The administration began a 10-day review of the project for legislators that afternoon at Centennial Hall in Juneau.

Administration consultant Pedro van Meurs told legislators the “almost unimaginable” size of the Alaska gas pipeline project “may create large profits and government revenues but also has potential for risks.”

Van Meurs talked about barrels of oil equivalent for the project, which allows comparison with both oil and gas projects worldwide, and said there is only one project in the world that is larger, the Kashagan oil field in the Caspian Sea. But Kashagan is estimated to cost $16-$17 billion, while the Alaska gas pipeline is estimated at some $19 billion or $27 billion if the project has to be built to Chicago.

Because other projects, like Kashagan, involve a larger government royalty share, the Alaska project provides the companies with the largest bookable reserve in the world on a single project, he said, and provides the largest total net cash flow in the world.

But the risks are huge: under a low gas price of $3.50 per million Btu and a 50 percent cost overrun “this project has dismal economics,” he said, and would destroy corporate value of all three participants. If the project does not succeed, ConocoPhillips’ stock value could drop and it could become a takeover target.

The availability of takeaway gas line capacity in Alberta is a particular risk, he said. The estimate of available gas capacity has changed almost every year, he said, and depends on oil sands development — if that slows down gas used in those projects would have to go down existing lines — and exploration success. Success in finding gas in western Canada would also add to volumes that have to go down existing pipelines, he said.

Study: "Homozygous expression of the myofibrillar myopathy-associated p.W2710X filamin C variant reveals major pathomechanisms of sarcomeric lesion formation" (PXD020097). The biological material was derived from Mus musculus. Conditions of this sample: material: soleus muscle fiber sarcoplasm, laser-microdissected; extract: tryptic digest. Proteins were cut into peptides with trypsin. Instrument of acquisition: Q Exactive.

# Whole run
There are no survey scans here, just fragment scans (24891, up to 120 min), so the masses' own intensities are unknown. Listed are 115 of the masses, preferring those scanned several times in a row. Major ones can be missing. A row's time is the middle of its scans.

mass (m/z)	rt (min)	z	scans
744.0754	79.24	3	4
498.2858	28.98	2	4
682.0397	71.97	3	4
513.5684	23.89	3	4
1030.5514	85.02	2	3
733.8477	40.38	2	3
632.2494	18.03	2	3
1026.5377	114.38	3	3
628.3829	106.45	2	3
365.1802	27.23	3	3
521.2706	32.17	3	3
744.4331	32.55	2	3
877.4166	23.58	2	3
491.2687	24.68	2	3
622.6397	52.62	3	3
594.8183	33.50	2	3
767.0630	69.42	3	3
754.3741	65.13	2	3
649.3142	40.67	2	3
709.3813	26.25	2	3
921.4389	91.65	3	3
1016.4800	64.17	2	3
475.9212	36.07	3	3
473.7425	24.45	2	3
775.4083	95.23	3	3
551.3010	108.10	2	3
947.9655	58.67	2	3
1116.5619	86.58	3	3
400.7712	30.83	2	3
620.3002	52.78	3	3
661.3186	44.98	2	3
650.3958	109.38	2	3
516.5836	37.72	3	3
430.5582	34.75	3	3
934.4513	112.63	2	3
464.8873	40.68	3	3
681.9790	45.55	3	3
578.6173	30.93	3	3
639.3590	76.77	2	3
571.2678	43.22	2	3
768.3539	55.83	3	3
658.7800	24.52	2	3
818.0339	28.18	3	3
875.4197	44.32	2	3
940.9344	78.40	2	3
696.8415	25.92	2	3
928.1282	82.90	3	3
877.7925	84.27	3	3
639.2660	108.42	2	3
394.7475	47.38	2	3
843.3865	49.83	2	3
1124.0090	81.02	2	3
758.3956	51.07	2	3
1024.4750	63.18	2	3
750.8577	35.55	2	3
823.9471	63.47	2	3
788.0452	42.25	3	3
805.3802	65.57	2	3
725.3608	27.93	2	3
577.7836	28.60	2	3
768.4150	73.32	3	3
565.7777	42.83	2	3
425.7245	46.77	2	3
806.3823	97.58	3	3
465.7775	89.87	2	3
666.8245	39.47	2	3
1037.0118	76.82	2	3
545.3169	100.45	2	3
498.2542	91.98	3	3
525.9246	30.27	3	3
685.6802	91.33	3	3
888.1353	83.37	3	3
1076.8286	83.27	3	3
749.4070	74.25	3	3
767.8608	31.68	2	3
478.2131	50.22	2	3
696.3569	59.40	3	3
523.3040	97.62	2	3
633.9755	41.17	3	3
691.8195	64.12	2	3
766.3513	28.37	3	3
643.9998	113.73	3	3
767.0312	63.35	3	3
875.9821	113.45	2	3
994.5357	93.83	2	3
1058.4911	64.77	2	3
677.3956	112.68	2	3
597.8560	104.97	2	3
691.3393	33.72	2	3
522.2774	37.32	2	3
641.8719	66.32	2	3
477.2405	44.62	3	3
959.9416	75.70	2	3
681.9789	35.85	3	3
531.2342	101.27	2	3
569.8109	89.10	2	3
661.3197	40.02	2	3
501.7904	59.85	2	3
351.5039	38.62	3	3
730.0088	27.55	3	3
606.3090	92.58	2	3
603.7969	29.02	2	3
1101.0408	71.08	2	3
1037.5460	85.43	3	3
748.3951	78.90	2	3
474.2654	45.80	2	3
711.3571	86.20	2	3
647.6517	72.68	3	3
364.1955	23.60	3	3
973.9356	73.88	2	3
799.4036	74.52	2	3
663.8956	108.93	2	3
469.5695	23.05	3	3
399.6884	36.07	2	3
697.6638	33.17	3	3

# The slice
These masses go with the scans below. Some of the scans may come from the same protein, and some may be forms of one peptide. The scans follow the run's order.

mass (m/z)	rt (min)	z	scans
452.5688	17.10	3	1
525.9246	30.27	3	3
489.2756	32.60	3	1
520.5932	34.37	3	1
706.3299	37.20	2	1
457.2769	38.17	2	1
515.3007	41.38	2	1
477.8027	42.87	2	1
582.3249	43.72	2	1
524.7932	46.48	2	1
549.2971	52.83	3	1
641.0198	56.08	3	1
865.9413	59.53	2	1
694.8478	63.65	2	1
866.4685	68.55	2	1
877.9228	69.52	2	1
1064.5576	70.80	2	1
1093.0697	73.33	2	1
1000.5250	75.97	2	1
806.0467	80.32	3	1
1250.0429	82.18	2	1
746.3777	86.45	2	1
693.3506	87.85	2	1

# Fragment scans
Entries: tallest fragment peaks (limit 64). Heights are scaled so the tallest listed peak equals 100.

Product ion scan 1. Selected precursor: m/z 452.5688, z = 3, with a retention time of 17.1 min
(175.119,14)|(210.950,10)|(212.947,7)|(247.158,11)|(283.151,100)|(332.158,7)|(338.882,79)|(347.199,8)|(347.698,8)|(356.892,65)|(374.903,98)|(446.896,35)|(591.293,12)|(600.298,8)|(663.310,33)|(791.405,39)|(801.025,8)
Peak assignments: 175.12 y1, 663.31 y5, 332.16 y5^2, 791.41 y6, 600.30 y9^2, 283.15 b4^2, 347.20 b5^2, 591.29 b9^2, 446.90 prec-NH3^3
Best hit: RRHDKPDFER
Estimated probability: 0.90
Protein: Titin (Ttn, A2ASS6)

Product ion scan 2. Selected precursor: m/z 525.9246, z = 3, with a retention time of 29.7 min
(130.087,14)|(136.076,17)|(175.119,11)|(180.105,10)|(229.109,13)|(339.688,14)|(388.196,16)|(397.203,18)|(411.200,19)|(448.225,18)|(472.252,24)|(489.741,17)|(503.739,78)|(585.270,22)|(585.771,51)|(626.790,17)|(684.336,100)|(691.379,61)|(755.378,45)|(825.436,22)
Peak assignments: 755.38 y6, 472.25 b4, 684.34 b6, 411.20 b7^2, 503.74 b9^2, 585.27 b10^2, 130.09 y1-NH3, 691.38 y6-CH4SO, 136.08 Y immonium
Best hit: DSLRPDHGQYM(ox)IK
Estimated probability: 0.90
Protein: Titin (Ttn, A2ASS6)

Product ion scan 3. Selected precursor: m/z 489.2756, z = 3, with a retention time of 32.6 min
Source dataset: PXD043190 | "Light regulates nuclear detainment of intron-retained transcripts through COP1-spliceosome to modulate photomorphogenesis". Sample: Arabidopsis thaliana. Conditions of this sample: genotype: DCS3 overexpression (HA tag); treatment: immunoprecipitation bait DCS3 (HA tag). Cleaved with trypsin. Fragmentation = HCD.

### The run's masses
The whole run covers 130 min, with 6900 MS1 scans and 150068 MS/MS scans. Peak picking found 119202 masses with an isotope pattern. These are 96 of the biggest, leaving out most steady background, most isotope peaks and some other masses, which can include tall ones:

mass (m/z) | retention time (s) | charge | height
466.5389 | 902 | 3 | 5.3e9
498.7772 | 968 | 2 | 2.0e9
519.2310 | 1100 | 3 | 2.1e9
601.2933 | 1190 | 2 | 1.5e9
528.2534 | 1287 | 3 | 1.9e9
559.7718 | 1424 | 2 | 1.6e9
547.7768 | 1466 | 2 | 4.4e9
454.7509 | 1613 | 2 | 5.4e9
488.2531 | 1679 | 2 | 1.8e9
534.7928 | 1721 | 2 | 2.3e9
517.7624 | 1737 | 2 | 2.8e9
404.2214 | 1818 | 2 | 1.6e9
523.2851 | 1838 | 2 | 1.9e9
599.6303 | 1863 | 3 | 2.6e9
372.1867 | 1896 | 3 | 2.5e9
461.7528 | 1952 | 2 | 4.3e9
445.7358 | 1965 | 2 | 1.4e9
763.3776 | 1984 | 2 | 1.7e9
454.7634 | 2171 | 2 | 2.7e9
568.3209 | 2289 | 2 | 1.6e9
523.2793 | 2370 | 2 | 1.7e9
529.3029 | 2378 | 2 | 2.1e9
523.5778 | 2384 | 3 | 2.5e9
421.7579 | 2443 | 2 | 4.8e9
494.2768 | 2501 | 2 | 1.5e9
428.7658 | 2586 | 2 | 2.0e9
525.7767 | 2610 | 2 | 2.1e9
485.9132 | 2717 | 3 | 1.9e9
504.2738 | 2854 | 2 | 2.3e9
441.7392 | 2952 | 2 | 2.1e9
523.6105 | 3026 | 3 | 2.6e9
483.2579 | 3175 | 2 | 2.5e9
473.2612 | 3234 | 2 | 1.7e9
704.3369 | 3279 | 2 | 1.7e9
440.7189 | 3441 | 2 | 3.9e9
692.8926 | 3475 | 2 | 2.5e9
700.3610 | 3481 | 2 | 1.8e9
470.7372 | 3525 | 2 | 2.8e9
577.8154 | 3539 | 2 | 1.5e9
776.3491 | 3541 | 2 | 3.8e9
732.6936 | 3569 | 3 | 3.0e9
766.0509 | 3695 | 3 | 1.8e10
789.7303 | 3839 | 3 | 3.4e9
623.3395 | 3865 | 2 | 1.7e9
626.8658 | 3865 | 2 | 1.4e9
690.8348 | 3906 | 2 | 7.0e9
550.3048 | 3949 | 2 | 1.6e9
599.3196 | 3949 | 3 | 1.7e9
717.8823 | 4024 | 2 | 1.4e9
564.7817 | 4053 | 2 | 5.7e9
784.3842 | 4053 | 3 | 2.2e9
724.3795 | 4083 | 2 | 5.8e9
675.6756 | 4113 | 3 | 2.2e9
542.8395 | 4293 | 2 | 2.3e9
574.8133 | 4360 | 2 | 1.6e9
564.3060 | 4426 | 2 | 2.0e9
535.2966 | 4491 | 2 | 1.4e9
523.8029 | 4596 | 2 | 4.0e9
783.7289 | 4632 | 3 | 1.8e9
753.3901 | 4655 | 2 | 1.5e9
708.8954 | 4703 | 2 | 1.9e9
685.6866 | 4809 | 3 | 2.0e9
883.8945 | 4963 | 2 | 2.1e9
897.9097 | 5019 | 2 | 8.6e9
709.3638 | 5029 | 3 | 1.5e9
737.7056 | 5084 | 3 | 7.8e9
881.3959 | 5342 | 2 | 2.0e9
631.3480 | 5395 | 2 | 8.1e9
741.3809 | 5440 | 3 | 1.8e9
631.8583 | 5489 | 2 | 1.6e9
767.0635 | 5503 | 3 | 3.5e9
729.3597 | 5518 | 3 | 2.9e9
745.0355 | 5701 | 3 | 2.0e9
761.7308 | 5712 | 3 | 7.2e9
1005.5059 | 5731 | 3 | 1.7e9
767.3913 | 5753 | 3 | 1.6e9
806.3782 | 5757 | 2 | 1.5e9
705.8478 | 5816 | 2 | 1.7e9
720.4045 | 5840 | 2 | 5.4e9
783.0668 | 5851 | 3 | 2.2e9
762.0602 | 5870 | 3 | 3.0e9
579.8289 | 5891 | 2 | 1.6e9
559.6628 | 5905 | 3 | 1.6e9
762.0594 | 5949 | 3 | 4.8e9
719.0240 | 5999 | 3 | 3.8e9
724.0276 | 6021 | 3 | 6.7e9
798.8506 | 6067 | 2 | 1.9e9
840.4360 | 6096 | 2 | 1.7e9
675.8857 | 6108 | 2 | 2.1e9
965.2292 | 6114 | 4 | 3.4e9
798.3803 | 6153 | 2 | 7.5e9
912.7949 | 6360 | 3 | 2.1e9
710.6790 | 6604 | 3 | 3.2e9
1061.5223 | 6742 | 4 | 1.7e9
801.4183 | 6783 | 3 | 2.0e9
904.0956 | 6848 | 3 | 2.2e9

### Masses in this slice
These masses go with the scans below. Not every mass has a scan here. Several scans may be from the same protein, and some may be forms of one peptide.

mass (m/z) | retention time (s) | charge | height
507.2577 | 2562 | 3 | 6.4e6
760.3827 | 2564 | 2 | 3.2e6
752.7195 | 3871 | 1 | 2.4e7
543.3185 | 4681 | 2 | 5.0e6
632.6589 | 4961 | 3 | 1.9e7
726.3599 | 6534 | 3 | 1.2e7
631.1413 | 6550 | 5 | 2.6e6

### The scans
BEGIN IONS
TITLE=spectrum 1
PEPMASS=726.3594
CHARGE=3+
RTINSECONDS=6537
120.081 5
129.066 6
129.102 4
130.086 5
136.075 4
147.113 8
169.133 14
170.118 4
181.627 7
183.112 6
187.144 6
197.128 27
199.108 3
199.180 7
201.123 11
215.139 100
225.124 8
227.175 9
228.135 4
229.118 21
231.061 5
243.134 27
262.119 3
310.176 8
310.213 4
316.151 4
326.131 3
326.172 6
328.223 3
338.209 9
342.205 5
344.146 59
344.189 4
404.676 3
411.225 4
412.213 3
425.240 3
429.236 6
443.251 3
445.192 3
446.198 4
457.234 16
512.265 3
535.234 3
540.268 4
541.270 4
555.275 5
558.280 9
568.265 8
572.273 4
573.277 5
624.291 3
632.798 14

Cost overrun is the biggest risk facing the project, he said, noting Shell had a 100 percent cost overrun at Sakhalin II. Cost overruns are common on long lead-time cumbersome projects, van Meurs said.

At low prices the net present value would be $2.5 billion for the project; “if there is a 50 percent cost overrun, net present value approaches minus $3 billion,” he said.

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New oil tax does not make deadline

A bill to rewrite Alaska’s production tax system ended at midnight May 9, victim of a perfect storm: the imminent release of the gas line fiscal contract; politics; the complexity of issues involved; and the mandatory end of the regular session of the Alaska Legislature.

Committees in both House and Senate spent countless hours taking testimony from the administration, their own and the administration’s consultants, the state’s oil and gas producers and explorers and the public. Resources and Finance committees in both the House and Senate wrote, and amended, committee substitutes for the administration bill, and both House and Senate passed the bill, but not the same version.

The House voted shortly after 3:30 a.m. May 9, the last day of the session, passing a committee substitute for the bill the Senate passed April 25. But there were too many changes for the Senate — and no time for a conference committee to work out the differences.